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I didnt get a chance to defend my comments before the original thread got locked.

 

Maybe and just maybe for the slow speed that LOR uses and that includes there higher speed net that they now have. Trying to patch a Cat what ever cable with solder joint is going to change the impedance of the cable. This will degrade the signal to the point it will not be received properly to be decoded.

 

As for my comment about using EZ connectors, the ones where you do not trim the length till afterwards (wire comes out end of connector). Well I suppose I learned how to do it before these connectors came out. And frankly I still use the older style. And have learned how to use the Cat6 connector with the "Bridge". Ya, so tongue in cheek was those that will take a short cut.

 

Know it all? No I dont know it all. But compared to a good number of you who have never soldered, know nothing about impedance, transmitters, Ohm's Law, Watt's Law, and a good number of other electrical electronics. Ya I am a fricken genius.

 

Grow some hide folks

 

Maybe I say something that you do not understand why. And maybe I dont do a real good job of going into every detail. And maybe some of you need to read and learn more to do this hobby .

 

Peace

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Well, I've soldered a cat 5 cable that was 75 + feet and had no issues.  Unless you're using crappy solder, I don't think you'd have any degradation at all.  Maybe I bought magic solder?   ;)  You need to chill dude...  Where's you're display, btw, it looks like we live fairly close to each other...

Edited by marsh28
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Well, I've soldered a cat 5 cable that was 75 + feet and had no issues.  Unless you're using crappy solder, I don't think you'd have any degradation at all.  Maybe I bought magic solder?   ;)  You need to chill dude...  Where's you're display, btw, it looks like we live fairly close to each other...

I have done the same and I am still using it after 5 years.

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According to Wikipedia https://en.wikipedia.org/wiki/Category_5_cable.

 

I wouldn't think cutting and soldering it back together would do it any good as far as reliability goes.  It would never meet the cat 5 standards after doing this.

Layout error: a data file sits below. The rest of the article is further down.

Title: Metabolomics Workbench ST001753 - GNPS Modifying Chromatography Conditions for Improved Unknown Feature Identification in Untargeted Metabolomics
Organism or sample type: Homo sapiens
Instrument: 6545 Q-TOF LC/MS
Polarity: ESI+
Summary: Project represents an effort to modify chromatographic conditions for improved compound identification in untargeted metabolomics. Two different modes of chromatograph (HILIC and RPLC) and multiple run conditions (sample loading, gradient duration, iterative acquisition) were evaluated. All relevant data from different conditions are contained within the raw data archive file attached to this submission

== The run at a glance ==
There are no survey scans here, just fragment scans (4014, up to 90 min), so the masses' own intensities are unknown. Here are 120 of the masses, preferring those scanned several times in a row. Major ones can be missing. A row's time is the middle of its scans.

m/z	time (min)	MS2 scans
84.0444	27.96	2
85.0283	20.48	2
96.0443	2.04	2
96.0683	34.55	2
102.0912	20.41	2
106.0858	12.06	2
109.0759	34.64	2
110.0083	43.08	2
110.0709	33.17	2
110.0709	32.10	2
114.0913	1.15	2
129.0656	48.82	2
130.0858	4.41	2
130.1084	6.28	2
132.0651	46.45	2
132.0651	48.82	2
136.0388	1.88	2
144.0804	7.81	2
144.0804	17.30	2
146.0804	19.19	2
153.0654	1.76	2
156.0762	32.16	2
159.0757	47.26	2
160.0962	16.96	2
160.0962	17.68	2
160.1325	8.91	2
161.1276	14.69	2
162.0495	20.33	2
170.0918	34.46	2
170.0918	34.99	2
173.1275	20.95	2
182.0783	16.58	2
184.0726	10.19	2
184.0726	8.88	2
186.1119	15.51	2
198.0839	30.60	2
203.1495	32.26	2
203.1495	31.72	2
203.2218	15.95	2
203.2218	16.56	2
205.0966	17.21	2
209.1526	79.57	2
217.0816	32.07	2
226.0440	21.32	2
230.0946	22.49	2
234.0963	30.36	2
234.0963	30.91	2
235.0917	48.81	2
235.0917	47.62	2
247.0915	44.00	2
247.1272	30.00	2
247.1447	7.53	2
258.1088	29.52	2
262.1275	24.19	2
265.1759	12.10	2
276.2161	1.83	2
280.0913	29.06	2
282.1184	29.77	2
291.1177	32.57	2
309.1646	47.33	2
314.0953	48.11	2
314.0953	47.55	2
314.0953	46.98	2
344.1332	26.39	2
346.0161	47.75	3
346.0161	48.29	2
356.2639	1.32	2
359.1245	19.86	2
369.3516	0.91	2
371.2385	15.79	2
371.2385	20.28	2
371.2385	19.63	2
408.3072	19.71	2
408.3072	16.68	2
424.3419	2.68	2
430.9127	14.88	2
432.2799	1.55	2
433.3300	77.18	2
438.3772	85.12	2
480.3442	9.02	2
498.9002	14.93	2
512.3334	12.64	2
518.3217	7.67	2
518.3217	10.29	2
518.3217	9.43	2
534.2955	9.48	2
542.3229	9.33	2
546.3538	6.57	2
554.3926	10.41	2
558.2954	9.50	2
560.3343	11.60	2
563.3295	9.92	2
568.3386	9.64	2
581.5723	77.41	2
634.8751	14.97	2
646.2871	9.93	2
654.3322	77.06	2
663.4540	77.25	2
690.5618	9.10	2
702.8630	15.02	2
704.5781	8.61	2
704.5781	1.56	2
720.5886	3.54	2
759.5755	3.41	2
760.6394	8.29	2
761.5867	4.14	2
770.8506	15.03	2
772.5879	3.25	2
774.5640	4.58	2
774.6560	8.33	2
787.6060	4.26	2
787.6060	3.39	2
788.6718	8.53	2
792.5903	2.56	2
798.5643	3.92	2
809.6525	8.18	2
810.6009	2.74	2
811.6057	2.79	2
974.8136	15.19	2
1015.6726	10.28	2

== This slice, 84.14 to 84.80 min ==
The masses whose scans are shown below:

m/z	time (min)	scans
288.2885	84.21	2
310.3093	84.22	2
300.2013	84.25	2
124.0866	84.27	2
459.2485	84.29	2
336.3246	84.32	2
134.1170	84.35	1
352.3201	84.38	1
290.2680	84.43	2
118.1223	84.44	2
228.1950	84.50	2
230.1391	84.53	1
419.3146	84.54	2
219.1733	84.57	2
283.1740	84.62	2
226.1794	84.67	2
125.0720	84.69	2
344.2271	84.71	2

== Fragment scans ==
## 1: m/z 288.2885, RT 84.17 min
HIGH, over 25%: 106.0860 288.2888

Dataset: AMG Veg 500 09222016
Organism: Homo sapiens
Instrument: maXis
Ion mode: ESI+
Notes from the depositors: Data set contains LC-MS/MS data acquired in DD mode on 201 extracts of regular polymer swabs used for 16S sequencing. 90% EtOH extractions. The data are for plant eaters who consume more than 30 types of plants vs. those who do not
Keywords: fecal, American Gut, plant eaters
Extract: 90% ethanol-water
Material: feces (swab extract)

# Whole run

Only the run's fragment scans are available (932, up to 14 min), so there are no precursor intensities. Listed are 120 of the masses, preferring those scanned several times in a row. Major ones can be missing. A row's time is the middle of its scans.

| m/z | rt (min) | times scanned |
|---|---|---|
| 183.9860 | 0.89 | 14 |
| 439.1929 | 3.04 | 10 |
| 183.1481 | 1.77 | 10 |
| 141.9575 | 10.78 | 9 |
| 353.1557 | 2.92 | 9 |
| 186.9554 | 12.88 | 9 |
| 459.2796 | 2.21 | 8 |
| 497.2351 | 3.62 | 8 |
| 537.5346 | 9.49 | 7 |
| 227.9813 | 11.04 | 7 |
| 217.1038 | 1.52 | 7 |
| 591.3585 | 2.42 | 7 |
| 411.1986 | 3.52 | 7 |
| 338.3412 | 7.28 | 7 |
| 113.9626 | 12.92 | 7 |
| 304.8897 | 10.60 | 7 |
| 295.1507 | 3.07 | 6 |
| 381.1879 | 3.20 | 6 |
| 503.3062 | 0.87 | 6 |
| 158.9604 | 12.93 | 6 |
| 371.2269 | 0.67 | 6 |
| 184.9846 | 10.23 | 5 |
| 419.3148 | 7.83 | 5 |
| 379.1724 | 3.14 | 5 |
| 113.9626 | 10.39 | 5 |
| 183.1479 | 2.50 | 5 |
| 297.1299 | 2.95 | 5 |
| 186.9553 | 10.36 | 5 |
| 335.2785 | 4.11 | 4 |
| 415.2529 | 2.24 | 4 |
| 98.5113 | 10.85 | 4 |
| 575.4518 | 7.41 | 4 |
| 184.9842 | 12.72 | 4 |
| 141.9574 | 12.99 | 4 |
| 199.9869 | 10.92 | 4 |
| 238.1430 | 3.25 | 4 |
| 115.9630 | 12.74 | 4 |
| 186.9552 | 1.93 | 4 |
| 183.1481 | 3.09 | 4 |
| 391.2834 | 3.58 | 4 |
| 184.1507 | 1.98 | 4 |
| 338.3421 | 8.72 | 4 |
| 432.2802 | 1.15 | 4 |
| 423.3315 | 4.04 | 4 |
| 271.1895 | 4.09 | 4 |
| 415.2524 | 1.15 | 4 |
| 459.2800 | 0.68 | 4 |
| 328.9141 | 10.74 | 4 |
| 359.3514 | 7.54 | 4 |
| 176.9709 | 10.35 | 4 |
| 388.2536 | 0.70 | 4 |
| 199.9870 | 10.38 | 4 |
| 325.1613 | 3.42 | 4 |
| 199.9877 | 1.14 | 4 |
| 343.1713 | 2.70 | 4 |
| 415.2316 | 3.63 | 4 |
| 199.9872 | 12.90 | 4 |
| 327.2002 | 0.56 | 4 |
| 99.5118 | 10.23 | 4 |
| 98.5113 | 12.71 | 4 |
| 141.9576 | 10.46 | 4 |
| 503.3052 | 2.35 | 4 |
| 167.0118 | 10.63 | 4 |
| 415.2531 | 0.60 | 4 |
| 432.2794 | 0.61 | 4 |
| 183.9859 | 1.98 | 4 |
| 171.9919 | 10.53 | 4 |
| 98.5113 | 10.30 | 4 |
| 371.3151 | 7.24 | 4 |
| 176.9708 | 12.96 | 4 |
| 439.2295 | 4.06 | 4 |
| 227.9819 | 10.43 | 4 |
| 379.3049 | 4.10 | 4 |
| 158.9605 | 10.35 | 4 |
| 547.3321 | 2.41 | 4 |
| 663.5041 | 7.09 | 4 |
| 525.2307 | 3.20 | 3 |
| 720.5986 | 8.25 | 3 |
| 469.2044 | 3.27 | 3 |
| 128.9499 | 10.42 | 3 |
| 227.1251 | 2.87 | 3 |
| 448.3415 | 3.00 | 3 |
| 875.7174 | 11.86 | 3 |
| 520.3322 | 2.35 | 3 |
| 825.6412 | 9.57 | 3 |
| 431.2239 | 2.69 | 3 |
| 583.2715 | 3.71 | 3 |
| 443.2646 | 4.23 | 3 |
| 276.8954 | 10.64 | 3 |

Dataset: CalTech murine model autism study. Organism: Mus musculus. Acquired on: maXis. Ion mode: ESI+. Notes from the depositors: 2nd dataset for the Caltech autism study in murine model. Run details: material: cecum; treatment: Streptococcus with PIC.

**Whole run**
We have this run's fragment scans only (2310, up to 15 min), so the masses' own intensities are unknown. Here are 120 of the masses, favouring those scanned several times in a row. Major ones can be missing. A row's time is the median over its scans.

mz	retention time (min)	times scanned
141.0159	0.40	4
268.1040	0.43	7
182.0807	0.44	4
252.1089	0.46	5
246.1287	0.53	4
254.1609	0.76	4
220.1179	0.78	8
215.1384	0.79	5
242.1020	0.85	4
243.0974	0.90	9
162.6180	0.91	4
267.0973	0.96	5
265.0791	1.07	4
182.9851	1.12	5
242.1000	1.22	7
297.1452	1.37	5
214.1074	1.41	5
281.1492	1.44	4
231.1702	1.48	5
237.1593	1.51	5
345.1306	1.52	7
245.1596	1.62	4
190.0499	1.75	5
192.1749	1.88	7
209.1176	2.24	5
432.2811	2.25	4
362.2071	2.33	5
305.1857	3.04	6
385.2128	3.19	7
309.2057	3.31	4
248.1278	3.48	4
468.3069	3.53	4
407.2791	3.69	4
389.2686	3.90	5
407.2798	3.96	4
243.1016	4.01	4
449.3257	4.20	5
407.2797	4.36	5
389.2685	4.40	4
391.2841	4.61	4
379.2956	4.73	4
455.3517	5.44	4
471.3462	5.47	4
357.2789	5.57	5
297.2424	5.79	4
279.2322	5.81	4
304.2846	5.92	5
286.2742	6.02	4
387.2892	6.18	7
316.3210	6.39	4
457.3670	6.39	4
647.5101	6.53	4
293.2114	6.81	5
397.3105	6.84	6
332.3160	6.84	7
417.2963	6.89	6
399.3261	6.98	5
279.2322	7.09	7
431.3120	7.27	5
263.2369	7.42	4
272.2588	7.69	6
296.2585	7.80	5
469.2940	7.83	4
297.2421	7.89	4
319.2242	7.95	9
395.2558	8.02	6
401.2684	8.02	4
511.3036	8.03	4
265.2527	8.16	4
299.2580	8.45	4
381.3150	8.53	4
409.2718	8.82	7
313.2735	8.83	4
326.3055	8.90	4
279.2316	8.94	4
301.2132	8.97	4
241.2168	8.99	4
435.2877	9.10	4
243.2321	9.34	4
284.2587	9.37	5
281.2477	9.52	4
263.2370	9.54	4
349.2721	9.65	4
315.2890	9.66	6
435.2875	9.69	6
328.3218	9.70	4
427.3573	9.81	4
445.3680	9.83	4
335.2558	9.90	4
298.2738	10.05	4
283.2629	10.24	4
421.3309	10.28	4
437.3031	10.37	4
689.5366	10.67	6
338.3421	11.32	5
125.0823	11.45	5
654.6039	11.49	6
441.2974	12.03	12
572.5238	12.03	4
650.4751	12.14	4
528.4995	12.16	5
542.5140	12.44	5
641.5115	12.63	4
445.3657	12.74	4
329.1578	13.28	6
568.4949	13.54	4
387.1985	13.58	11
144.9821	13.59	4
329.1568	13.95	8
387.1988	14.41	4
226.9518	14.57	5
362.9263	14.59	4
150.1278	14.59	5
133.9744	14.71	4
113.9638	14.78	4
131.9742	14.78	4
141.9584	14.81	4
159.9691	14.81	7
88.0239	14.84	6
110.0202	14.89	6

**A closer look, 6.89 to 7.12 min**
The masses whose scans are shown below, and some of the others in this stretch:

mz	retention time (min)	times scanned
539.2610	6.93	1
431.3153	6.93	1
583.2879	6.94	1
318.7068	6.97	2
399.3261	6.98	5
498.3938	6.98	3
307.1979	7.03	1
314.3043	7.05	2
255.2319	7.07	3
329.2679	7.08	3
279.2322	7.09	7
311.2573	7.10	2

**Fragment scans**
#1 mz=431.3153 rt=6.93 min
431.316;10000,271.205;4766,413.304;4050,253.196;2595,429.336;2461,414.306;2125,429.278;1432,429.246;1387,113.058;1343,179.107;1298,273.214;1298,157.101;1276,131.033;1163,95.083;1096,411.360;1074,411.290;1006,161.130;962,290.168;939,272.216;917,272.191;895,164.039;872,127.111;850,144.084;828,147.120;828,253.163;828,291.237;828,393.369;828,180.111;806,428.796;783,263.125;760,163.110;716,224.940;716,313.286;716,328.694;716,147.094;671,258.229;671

I'm guessing we may get away with it for our purposes here.   If I wanted a shorter cable, I would learn to make my own, or buy one that is too long, cut it off and add a new RJ45 plug.

 

Jerry

 

Sorry, can't get the link to Wikipedia to work...  

Edited by LORisAwesome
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I've gotta say, this is one of those waste-of-time threads about something not more than one person in a thousand will ever even attempt to do. Not to mention how many times someone that inexperienced would try before giving up in total frustration.

I've done a lot of dumb and unnecessary things in my life (like even responding to this thread) but trying to cut and solder cat5 sure isn't one of those things. Setting aside the obvious challenge of soldering wires not much thicker than a human hair, this seems like a stupifying amount of work for nothing. Assuming that one tins the ends of the wires to be soldered (and God help anyone who doesn't know to do that) we're talking about 16 acts of stripping wires, 16 acts of tinning ends, 8 acts of actual soldering. Then, add to that however you choose to seal those 8 solder connections, not to mention how many you have to do over because one of the eight fragile wires broke.

If y'all have that much extra time, how about improving your sequencing instead? Or something else that will have a direct effect on your display?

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